Sunday, July 25, 2010

Triangle border for pinwheel quilt

I'm working on a quilt for my almost three-year-old daughter. I've been taking precut triangles with me as I travel for work and sewing away on airplanes and during meetings. I'm finishing putting it together with my machine.

I wanted to create a border, and as I was going I thought of a quick way to put it together which I will share right here!

Using a white Bella solid I cut 6 inch strips which I then cut into 6 inch squares. I sliced each square in half to create the triangles I needed. We'll call this the "background fabric."

I chose how I wanted the patterned fabrics to come together and laid them out in order as seen here:

Now choose your first patterned triangle and grab one background piece and put them together so you know which way to sew like this:

Put your right sides together (if you have them - the white one doesn't) and sew along the edge shown next to the scissors:

Like this:

OK - Here comes the tricky bit so get ready! Once you get to the corner don't pick up your presser foot.

Now slip another patterned piece under the top triangle right side up. Lift your presser foot up and try to match the bottom corner first and then ease it up to match at the top corner. You might have to lift your needle to get it just right. That's no problem, you're a renegade quilter after all!

This little tip is worth noting - when you turn the corner anchor your stitch by sewing forward two stitches and then back two stitches. If you don't anchor then you end up with corners like this:

Then go ahead and start sewing down the side like this:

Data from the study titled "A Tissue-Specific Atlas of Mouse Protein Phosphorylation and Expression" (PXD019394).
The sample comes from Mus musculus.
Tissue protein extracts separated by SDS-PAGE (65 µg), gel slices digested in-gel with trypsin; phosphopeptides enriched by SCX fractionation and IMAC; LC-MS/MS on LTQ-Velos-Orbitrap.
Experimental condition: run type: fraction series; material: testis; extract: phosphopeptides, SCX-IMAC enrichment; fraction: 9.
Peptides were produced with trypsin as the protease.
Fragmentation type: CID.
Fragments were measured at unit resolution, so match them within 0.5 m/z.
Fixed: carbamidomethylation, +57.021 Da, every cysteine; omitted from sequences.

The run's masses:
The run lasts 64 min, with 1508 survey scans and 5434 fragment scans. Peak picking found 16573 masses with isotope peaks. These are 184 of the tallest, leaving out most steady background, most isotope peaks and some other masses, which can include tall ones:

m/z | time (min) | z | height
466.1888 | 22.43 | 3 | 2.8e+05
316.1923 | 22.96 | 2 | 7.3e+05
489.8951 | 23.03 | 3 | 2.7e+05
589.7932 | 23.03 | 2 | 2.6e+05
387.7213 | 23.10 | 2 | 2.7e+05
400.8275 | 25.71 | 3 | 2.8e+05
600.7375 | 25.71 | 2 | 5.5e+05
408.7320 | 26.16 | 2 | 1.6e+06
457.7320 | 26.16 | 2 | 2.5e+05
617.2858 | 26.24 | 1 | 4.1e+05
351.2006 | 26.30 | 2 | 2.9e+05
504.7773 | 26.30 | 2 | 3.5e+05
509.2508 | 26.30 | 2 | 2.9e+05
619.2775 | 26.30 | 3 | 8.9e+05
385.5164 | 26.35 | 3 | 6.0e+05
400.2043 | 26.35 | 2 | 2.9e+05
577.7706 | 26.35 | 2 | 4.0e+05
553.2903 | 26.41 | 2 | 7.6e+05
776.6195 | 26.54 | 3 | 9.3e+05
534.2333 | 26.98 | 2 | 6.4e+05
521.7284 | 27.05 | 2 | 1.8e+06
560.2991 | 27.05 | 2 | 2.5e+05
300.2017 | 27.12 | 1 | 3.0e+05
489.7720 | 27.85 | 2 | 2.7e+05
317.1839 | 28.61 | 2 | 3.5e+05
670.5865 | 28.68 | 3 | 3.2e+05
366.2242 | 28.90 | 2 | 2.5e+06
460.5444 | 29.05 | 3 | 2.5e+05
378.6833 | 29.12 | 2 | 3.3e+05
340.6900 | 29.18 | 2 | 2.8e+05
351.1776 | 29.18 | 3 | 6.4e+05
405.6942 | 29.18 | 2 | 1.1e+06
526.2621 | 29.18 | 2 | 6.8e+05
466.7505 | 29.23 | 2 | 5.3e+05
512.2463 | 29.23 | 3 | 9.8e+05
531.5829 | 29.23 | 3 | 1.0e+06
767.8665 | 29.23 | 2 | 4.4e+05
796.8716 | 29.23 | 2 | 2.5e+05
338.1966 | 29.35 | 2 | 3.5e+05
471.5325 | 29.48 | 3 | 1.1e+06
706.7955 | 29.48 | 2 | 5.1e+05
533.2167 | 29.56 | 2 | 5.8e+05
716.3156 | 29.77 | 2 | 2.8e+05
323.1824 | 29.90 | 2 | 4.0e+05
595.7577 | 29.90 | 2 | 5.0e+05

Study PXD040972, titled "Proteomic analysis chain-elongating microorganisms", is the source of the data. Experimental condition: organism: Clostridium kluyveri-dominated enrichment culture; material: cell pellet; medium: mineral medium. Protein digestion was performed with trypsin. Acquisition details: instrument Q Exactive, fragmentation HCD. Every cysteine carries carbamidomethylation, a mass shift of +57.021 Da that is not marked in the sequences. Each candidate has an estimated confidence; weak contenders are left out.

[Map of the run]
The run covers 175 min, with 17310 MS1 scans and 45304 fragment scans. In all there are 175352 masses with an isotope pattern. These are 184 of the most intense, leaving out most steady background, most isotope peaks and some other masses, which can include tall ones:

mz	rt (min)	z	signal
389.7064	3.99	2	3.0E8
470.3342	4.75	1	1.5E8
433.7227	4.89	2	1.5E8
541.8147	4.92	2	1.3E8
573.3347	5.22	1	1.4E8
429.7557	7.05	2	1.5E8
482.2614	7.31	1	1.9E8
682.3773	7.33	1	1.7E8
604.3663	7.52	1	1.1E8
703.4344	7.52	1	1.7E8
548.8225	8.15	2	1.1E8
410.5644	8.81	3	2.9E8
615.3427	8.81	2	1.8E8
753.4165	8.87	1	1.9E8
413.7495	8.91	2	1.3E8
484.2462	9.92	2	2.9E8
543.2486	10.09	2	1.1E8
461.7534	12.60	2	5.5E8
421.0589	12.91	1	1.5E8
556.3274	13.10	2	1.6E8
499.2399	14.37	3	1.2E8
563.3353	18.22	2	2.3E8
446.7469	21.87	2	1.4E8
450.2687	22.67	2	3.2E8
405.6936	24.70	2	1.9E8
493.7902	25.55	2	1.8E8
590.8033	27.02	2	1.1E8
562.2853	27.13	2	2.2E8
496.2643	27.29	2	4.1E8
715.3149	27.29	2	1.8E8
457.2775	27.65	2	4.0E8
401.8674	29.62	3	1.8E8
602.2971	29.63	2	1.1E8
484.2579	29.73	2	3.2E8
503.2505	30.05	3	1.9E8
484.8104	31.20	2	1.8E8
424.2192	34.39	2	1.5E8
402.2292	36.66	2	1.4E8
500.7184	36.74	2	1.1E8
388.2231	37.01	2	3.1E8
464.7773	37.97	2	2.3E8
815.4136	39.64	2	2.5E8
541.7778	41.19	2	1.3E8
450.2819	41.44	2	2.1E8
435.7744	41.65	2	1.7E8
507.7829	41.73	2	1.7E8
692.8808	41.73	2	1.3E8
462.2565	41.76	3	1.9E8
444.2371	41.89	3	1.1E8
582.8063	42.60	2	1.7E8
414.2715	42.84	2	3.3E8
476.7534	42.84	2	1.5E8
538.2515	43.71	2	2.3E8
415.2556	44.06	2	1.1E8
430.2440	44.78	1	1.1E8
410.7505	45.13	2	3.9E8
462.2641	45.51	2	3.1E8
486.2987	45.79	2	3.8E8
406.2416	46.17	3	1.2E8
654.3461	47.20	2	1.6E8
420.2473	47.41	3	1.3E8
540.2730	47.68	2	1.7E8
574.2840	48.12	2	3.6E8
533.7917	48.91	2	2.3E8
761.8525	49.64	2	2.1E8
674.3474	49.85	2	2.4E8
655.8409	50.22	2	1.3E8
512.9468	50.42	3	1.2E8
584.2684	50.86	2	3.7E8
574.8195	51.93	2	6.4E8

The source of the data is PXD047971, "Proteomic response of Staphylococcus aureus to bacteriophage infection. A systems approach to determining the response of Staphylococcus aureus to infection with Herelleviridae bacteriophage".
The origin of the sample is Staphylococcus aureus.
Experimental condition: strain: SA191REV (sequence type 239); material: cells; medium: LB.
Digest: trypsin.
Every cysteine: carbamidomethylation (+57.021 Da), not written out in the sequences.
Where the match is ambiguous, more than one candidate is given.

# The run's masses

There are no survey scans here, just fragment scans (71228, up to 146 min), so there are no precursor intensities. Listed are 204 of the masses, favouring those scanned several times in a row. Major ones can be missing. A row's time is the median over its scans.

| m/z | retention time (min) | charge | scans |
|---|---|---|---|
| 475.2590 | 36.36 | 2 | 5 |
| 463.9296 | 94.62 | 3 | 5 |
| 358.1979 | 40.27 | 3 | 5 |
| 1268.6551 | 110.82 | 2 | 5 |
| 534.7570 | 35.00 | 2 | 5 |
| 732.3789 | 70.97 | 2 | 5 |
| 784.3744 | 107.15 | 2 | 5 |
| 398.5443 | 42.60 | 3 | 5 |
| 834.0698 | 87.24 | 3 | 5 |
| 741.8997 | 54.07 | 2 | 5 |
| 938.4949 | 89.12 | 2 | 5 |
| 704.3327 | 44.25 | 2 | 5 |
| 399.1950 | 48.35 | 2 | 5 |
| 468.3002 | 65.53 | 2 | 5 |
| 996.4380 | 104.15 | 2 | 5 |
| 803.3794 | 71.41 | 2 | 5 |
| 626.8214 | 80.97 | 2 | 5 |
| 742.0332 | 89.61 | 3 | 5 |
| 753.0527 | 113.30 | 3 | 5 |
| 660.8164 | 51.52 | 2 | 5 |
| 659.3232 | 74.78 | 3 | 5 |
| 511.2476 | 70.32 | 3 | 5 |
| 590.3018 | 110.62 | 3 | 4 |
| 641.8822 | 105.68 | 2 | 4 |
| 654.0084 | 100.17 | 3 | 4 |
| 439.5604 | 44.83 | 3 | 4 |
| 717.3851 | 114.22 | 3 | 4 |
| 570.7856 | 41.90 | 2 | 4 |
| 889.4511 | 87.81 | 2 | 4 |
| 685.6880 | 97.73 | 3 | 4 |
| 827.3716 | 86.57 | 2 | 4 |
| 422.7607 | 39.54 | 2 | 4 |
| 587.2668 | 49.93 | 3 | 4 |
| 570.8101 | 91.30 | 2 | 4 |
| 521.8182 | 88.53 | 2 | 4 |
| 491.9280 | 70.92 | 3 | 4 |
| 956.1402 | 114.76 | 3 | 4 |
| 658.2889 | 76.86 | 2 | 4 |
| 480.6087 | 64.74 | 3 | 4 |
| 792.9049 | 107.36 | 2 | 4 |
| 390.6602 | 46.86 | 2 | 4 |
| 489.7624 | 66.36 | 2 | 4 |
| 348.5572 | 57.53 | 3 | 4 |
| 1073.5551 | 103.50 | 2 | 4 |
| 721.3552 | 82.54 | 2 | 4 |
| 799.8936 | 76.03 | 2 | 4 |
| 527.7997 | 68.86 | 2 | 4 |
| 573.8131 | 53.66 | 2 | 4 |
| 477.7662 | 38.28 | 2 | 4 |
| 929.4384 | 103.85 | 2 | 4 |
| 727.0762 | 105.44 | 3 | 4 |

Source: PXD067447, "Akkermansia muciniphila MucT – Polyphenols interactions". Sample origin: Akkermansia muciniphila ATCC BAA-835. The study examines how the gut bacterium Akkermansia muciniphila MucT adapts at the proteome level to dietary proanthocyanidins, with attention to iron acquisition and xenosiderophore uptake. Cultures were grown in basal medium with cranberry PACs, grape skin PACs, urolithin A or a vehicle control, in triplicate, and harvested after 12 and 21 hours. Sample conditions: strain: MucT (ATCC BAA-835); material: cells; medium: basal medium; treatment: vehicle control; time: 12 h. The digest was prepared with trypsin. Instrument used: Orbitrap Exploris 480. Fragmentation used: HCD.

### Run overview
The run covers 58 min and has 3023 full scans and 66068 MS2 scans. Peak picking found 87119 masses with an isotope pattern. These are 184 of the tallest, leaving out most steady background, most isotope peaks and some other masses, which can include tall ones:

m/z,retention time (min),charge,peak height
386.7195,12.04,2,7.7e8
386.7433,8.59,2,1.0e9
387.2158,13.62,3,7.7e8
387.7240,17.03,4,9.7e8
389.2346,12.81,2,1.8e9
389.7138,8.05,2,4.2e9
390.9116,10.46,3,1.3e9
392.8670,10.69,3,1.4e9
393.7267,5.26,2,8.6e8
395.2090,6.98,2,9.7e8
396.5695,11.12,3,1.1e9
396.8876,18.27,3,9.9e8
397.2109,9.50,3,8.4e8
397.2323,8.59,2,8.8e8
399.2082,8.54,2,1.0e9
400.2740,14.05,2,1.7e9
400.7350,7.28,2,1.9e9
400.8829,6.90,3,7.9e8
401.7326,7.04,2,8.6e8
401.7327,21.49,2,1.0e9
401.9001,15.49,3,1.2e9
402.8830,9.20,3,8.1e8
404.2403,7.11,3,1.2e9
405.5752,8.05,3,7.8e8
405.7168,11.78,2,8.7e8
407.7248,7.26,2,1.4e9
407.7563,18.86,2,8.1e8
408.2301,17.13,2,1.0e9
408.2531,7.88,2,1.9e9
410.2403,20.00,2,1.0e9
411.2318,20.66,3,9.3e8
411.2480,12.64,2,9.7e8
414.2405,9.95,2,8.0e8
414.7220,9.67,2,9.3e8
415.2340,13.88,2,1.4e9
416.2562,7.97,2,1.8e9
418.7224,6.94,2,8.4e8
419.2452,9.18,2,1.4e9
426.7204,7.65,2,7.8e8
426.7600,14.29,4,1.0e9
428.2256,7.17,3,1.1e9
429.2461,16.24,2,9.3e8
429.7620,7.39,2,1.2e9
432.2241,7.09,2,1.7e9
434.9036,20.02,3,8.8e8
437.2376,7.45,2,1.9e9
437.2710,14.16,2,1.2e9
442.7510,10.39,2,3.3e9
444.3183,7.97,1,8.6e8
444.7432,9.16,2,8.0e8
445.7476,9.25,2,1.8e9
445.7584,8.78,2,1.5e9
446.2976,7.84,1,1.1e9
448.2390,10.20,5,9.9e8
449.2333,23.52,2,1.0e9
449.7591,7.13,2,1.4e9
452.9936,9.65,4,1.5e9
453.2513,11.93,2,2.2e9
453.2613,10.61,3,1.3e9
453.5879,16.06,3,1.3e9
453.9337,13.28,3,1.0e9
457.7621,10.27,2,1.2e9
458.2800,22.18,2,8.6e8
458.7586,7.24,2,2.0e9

Now when you get to the corner grab another background triangle from your stack and match it to the corner to make a square, anchor your corner, and sew on down the side.

As you go it will look like this:

And spread out a bit:

Once you have sewn your row you can start on the next one or head over to the iron. We're going to go ahead and iron so you can peek at how it goes.

First set your seams by pressing the hot iron on them for just a second. I laid mine out like this:

Then go ahead and trim those pointy corners now - it's going to make ironing them much easier!

Now I typically iron my seams to the dark side (join me in the dark side...) ahem. These are much less bulky and come together nicely ironing the seams each back to their own side.

Once you've finished go ahead and put them on your quilt (I'll post another tutorial on that later).


  1. Wow that looks amazing! Well done.
    I'm not game enough to try triangles.. actually, I don't have much patience for quilting most times!

  2. Oh I highly recommend the precuts! Makes it all so much quicker!

  3. I am always amazed at how you troubleshoot problems on your own. In the case of the corner stitching on this quilt I spot something based on my years of sewing. It appears that the top thread tension is too loose. That is where the loops come from on your corner. To tighten it you just turn to a larger number or to the right. Remember this by lefty loosey and righty tighty. You should be able to pivot a corner by stopping with your needle in the fabric but on the way up from its lowest point, turn the corner and keep stitching. Your back stitch technique made your corners strong which in the end is most important --but extra work.